Despite mixed critical reception, the movie was a box office hit. It made $25 million gross in its opening weekend and $18.3 million in its second weekend. The film would eventually make $390,493,908 at the global box office, making it the second-highest grossing film of 1991, immediately behind Terminator 2: Judgment Day. It enjoyed the second-best opening for a non-sequel, at the time.[15][16][17][18]

Adaptations[edit]

A tie-in video game of the same name was released in 1991 for the Nintendo Entertainment System and Game Boy. Developed by Sculptured Software Inc. and Bits Studios, respectively, and published by Virgin Games, Inc., it was featured as the cover game for the July 1991 issue of Nintendo Power magazine.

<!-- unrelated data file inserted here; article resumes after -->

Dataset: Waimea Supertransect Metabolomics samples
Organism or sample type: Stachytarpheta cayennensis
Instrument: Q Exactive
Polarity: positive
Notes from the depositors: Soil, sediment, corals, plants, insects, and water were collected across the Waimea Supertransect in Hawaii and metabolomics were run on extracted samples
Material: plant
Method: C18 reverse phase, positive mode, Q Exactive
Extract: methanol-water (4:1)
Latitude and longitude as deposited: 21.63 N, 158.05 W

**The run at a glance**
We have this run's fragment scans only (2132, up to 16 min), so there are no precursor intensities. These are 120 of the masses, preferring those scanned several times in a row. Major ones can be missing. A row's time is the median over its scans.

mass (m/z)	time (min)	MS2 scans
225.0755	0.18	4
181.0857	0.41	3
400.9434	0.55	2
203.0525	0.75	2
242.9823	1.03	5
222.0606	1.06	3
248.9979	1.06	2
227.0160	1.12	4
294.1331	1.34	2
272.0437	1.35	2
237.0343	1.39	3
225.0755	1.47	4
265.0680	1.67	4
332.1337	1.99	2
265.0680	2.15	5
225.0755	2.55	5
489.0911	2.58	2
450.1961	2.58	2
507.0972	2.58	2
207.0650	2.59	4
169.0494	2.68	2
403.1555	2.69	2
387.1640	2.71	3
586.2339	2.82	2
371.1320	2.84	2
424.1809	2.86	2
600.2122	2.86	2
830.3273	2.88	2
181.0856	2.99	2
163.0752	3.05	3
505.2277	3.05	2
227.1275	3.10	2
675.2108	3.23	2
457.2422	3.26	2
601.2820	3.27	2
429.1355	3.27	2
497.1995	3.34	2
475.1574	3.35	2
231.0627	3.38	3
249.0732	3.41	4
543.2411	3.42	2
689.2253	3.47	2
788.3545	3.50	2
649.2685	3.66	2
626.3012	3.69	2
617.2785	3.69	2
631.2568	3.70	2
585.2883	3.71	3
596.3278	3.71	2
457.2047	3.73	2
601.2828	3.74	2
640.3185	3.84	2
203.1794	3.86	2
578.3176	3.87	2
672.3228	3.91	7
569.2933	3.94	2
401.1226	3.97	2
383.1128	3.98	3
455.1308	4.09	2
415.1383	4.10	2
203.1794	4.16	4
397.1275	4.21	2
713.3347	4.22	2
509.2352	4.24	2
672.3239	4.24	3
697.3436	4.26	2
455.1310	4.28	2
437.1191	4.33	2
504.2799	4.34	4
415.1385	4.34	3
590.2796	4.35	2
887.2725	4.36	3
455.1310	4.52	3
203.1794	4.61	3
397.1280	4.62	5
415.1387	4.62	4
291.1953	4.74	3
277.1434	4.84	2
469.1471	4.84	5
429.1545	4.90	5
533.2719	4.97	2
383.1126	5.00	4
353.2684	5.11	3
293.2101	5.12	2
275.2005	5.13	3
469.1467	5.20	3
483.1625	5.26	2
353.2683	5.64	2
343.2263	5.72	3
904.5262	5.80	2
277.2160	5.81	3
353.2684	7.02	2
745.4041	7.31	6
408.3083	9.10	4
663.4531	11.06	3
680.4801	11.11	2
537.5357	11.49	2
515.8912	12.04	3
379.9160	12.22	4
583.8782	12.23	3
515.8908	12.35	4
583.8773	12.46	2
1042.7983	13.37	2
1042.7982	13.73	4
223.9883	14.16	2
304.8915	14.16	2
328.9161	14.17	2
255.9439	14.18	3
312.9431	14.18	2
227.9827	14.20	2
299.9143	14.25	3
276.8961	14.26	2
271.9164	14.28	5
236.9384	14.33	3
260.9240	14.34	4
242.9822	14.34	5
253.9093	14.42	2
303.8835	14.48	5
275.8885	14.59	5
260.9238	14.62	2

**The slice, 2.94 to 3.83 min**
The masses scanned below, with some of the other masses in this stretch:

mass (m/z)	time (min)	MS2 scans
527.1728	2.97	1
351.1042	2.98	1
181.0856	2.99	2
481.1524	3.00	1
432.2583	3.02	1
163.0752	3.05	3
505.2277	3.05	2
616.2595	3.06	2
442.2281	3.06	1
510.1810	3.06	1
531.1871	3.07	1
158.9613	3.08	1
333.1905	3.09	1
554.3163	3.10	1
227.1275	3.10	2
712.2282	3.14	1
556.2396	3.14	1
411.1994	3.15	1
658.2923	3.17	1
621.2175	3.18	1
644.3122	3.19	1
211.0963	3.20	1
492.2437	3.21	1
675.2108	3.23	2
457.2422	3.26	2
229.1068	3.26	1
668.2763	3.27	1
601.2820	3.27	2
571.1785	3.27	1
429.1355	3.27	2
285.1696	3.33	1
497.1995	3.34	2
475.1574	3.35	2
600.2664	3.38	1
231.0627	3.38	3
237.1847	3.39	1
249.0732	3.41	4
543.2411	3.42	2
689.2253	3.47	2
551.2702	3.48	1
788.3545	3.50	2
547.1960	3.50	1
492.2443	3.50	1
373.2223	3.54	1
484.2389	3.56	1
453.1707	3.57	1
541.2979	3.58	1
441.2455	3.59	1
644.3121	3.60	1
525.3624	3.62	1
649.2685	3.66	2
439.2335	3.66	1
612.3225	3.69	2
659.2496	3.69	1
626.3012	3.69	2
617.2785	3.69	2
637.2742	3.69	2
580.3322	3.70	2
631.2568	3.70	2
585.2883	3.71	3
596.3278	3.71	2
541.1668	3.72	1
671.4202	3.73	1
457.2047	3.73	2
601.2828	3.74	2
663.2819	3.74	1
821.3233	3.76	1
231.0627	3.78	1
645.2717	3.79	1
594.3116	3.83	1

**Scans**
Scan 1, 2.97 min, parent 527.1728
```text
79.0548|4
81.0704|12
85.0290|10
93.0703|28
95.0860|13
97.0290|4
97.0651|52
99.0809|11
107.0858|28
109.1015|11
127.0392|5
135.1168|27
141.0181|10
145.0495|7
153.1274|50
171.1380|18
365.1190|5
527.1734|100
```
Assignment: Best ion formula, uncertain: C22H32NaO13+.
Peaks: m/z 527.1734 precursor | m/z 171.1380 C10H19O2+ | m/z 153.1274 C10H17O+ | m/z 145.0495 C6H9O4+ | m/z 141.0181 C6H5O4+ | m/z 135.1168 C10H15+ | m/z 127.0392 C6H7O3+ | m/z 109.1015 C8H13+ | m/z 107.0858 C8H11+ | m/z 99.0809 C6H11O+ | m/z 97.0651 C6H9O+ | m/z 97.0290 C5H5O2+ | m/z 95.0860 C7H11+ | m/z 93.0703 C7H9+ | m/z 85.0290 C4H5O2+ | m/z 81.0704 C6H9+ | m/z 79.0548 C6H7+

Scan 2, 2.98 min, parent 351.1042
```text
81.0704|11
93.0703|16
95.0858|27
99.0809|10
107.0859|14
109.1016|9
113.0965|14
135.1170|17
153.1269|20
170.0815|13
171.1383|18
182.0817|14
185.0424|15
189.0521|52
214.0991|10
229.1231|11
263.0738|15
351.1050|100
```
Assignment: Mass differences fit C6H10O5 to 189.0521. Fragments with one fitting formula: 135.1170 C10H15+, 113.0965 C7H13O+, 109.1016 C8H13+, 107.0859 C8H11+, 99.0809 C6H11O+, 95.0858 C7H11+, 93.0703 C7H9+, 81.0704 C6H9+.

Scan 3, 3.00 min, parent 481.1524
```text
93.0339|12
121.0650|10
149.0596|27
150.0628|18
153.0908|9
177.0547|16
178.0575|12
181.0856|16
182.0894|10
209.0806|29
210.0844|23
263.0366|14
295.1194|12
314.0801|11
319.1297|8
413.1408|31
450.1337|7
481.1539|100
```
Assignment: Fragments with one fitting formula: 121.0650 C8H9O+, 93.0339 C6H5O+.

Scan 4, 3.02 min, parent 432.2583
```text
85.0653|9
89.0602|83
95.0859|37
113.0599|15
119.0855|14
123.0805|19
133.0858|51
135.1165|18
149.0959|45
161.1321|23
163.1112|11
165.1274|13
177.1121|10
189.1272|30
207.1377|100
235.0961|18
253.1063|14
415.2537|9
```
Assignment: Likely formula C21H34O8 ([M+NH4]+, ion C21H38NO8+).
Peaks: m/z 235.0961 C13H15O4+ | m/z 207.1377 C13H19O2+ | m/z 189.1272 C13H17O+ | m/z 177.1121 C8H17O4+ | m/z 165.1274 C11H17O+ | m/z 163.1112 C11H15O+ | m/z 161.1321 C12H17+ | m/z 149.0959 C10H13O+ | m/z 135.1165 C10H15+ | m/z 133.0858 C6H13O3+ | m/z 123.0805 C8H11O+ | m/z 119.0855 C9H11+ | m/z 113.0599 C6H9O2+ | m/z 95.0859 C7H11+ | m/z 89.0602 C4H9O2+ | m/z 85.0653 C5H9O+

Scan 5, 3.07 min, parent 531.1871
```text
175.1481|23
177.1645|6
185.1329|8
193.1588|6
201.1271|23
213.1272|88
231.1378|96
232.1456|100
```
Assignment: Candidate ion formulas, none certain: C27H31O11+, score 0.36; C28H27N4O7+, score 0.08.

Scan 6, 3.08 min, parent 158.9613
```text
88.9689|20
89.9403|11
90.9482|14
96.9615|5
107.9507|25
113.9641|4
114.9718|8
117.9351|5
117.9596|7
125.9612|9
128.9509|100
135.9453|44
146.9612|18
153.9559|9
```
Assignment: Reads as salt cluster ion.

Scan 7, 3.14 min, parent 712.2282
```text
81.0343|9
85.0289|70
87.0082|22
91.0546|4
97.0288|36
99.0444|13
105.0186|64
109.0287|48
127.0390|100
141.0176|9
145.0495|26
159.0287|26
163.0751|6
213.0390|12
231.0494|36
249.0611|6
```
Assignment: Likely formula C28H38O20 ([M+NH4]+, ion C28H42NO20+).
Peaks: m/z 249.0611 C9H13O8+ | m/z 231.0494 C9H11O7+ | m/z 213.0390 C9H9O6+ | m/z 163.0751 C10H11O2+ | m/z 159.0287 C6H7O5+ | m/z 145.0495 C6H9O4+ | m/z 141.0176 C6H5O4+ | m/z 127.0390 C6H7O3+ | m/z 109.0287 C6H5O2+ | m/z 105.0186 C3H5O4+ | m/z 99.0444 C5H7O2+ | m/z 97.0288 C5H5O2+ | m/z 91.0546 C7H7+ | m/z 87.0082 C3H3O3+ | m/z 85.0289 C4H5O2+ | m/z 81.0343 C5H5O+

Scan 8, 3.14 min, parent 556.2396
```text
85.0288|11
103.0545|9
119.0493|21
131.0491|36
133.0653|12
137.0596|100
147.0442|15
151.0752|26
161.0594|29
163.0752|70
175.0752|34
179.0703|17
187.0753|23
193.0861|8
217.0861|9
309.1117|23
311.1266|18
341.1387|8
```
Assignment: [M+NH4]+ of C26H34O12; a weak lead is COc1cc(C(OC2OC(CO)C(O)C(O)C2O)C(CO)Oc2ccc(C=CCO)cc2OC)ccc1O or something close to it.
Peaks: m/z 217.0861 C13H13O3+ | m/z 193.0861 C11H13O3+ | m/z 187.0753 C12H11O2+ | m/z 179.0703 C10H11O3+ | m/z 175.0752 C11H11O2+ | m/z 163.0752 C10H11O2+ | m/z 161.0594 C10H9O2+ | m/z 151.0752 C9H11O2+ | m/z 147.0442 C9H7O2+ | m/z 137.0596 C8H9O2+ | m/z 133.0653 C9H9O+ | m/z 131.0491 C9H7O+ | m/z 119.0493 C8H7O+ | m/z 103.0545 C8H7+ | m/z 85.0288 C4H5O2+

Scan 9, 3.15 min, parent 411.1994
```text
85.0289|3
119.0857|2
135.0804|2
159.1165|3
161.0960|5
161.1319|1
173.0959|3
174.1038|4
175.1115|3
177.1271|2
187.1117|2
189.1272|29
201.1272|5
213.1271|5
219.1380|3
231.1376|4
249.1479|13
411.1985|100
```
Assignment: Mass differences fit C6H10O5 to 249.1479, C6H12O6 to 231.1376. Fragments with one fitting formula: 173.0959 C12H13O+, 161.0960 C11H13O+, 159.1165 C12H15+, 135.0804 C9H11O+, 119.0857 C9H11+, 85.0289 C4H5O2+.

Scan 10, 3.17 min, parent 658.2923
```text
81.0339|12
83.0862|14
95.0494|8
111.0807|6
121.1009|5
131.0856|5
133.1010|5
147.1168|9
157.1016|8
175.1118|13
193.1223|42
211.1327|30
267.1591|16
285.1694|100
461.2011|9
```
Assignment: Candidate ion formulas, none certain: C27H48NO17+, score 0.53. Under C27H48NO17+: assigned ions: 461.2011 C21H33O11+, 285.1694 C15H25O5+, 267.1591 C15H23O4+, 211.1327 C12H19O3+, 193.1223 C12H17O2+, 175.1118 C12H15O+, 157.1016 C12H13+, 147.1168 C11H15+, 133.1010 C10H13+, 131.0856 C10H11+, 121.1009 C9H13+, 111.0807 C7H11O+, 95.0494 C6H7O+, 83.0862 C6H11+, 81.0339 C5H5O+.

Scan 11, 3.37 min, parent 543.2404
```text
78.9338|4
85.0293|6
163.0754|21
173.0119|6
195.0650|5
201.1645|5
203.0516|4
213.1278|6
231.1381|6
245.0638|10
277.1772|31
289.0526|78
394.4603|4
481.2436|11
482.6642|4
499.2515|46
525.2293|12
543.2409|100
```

A toy line was released by Kenner, consisting of action figures and playsets. Notably, all but one of the figures were slightly modified from Kenner's well known Super Powers line, while Friar Tuck, as well as the vehicles and playset, were modified from Star Wars: Return of the Jedi toys.

See also[edit]


References[edit]

  1. ^ Easton, Nina J. (1990-07-24). "Costner May Put Morgan Creek Ahead of Robin Hood Pack". The Los Angeles Times. Retrieved 2010-10-02. 
  2. ^ "Robin Hood Freshens Up A Film Legend". Orlando Sentinel. Retrieved 2010-10-02. 
  3. ^ Dowd, Maureen (1991-06-09). "FILM; Hollywood's Superhunk Heads for Nottingham". The New York Times. Retrieved 2010-10-02. 
  4. ^ Leydon, Joe (1991-06-09). "Robin Hood' and the uncertain science of hype". The Los Angeles Times. Retrieved 2010-10-02.